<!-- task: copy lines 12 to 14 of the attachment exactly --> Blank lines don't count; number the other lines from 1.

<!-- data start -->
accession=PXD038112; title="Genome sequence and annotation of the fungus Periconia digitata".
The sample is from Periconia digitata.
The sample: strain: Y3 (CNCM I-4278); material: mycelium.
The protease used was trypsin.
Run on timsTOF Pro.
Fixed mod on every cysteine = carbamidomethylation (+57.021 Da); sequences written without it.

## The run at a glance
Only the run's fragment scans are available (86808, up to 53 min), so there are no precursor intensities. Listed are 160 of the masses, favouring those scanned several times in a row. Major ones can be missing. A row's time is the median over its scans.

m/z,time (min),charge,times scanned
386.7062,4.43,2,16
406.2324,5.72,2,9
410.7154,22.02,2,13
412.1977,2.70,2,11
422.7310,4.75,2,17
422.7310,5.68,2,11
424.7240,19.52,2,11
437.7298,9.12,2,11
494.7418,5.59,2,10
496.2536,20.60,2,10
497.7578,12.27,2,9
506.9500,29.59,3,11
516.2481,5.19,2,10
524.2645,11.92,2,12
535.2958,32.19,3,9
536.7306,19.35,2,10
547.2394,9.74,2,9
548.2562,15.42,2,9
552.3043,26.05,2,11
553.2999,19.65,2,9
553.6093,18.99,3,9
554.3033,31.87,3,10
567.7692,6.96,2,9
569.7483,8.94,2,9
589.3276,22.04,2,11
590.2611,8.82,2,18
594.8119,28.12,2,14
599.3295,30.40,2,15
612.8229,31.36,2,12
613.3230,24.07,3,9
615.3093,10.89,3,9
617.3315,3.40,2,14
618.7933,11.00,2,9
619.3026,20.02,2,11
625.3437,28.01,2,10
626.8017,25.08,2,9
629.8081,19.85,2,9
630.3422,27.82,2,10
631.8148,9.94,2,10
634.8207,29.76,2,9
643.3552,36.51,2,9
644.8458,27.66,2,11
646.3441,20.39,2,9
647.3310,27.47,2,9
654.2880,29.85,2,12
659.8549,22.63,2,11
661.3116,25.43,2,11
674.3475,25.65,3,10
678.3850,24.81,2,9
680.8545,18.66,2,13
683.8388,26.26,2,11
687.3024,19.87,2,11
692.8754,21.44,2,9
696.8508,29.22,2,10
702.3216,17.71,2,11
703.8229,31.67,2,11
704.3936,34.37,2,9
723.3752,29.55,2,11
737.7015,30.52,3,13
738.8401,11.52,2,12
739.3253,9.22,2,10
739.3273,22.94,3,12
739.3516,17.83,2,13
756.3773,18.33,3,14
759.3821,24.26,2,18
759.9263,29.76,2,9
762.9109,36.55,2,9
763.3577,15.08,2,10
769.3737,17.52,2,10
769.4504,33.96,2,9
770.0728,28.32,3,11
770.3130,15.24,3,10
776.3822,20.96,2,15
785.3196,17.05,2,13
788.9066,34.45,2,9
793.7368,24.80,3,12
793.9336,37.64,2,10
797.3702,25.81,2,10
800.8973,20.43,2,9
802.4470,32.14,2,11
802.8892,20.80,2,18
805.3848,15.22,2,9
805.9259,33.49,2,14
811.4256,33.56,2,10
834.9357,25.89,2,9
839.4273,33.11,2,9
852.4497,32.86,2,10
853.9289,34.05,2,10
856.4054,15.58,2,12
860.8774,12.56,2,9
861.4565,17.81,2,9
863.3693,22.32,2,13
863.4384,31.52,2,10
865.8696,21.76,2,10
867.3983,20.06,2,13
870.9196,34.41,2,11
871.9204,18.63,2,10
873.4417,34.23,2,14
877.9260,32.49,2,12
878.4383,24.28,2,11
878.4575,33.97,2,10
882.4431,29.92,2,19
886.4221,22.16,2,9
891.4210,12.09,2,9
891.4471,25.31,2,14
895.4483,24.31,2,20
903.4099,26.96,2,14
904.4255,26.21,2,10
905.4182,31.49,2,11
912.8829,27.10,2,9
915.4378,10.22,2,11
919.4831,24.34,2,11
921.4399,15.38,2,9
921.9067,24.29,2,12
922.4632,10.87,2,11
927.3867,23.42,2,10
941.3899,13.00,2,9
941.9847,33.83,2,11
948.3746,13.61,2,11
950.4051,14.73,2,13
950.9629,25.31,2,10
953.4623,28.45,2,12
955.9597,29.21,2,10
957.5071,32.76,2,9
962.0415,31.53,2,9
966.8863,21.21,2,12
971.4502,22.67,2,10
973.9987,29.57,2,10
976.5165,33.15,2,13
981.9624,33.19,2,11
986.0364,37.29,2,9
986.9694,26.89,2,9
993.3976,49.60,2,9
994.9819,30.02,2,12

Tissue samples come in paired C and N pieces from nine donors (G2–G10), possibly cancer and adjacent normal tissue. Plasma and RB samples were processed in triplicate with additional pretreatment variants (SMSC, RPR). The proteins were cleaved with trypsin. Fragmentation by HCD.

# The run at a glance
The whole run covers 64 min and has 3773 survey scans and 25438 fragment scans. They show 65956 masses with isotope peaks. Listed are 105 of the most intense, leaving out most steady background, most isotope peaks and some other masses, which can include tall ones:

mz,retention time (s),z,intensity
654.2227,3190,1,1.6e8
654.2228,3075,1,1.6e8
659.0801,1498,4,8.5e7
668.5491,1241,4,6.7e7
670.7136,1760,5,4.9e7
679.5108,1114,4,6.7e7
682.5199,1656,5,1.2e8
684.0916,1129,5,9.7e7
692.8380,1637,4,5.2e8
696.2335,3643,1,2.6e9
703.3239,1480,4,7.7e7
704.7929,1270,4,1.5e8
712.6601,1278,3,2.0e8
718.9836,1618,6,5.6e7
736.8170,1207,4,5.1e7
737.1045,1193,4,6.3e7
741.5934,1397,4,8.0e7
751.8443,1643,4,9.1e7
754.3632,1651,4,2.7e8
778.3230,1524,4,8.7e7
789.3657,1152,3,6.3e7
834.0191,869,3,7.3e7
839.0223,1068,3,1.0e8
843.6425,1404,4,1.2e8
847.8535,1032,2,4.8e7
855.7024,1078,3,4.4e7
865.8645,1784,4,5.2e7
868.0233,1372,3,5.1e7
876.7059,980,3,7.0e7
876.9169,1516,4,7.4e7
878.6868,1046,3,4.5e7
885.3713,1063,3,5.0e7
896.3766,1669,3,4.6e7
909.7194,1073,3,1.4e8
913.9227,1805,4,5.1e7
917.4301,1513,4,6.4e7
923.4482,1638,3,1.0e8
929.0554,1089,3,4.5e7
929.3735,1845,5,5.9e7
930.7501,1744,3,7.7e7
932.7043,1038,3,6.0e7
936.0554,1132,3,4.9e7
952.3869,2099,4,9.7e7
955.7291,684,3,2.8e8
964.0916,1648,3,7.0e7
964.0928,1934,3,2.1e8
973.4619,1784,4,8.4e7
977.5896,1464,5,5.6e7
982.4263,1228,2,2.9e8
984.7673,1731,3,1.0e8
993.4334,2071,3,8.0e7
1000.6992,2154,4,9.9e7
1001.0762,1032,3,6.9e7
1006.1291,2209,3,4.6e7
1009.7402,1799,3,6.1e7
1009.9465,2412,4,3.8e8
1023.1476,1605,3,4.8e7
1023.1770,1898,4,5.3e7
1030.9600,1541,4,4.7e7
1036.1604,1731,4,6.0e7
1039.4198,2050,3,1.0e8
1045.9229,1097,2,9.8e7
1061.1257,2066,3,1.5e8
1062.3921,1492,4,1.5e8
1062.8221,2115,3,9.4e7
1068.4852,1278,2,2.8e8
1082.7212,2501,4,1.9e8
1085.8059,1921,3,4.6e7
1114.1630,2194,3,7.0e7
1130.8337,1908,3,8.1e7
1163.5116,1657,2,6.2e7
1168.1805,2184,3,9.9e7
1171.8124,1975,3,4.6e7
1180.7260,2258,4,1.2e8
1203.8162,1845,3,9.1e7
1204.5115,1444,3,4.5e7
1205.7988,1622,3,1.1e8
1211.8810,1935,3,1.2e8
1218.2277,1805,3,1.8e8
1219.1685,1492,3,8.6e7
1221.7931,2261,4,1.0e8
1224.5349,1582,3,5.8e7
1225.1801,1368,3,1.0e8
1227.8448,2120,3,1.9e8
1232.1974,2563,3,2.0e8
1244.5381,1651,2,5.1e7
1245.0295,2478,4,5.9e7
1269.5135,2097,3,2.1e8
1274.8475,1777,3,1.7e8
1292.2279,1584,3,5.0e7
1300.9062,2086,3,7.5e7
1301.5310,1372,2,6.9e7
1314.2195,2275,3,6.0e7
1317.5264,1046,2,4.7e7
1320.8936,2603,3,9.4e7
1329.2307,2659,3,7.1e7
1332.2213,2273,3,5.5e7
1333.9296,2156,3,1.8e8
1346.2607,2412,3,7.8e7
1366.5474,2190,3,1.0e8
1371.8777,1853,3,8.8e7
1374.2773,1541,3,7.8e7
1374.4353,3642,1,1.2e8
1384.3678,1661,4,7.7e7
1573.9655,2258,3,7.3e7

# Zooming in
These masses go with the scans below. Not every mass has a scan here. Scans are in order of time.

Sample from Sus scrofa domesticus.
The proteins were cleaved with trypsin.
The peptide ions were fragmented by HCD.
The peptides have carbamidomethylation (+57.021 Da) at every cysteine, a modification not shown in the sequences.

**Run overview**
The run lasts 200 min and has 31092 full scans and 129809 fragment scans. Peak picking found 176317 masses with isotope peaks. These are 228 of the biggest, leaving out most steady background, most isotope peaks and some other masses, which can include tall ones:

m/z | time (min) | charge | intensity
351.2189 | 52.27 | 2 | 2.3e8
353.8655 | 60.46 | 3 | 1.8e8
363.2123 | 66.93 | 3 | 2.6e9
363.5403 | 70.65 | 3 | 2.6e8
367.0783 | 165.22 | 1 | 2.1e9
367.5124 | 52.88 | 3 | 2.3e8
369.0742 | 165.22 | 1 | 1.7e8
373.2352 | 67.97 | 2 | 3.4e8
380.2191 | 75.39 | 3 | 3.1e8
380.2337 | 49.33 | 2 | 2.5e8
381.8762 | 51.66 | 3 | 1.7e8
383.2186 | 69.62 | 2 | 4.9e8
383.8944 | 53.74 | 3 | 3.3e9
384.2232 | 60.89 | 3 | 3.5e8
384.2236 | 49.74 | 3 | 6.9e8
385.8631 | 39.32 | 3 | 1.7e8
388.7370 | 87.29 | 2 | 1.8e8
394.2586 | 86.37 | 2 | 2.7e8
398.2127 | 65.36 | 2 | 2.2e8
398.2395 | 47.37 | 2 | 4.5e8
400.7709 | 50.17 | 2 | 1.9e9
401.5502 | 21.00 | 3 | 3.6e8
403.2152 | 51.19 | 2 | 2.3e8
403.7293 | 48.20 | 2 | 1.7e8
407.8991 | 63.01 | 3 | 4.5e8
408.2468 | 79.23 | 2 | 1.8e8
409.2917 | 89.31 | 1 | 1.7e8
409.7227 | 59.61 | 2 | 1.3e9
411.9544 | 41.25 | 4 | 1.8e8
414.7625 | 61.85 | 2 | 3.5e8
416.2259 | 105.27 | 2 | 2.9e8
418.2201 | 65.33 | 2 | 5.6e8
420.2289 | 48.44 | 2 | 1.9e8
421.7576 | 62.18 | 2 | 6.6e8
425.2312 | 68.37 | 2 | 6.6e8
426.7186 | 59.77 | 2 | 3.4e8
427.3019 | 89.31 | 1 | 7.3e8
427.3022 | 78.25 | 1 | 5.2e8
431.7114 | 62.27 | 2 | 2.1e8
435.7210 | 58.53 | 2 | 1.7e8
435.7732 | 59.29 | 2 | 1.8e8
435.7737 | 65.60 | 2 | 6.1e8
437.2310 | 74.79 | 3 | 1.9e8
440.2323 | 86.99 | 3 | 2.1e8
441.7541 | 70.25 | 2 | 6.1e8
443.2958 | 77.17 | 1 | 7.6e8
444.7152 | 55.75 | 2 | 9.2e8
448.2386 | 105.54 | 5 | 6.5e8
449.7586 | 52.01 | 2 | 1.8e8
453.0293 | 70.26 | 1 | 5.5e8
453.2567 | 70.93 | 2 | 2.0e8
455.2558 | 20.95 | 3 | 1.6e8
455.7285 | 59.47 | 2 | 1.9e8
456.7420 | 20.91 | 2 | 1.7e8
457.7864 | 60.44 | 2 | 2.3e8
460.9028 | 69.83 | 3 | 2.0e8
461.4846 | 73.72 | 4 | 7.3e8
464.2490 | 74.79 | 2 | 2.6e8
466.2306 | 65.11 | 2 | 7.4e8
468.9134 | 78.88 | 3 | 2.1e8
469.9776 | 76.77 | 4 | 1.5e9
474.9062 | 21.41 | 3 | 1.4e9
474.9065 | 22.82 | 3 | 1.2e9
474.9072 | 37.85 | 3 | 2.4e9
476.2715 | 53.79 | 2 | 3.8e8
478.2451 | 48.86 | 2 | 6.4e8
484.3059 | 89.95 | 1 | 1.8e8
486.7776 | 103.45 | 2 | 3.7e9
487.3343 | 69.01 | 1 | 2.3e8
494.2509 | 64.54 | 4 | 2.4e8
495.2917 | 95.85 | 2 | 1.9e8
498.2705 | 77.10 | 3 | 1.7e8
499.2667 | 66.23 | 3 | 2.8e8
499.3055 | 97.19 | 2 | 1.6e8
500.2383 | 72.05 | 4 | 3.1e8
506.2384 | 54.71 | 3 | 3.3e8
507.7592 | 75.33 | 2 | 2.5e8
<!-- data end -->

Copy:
410.7154,22.02,2,13
412.1977,2.70,2,11
422.7310,4.75,2,17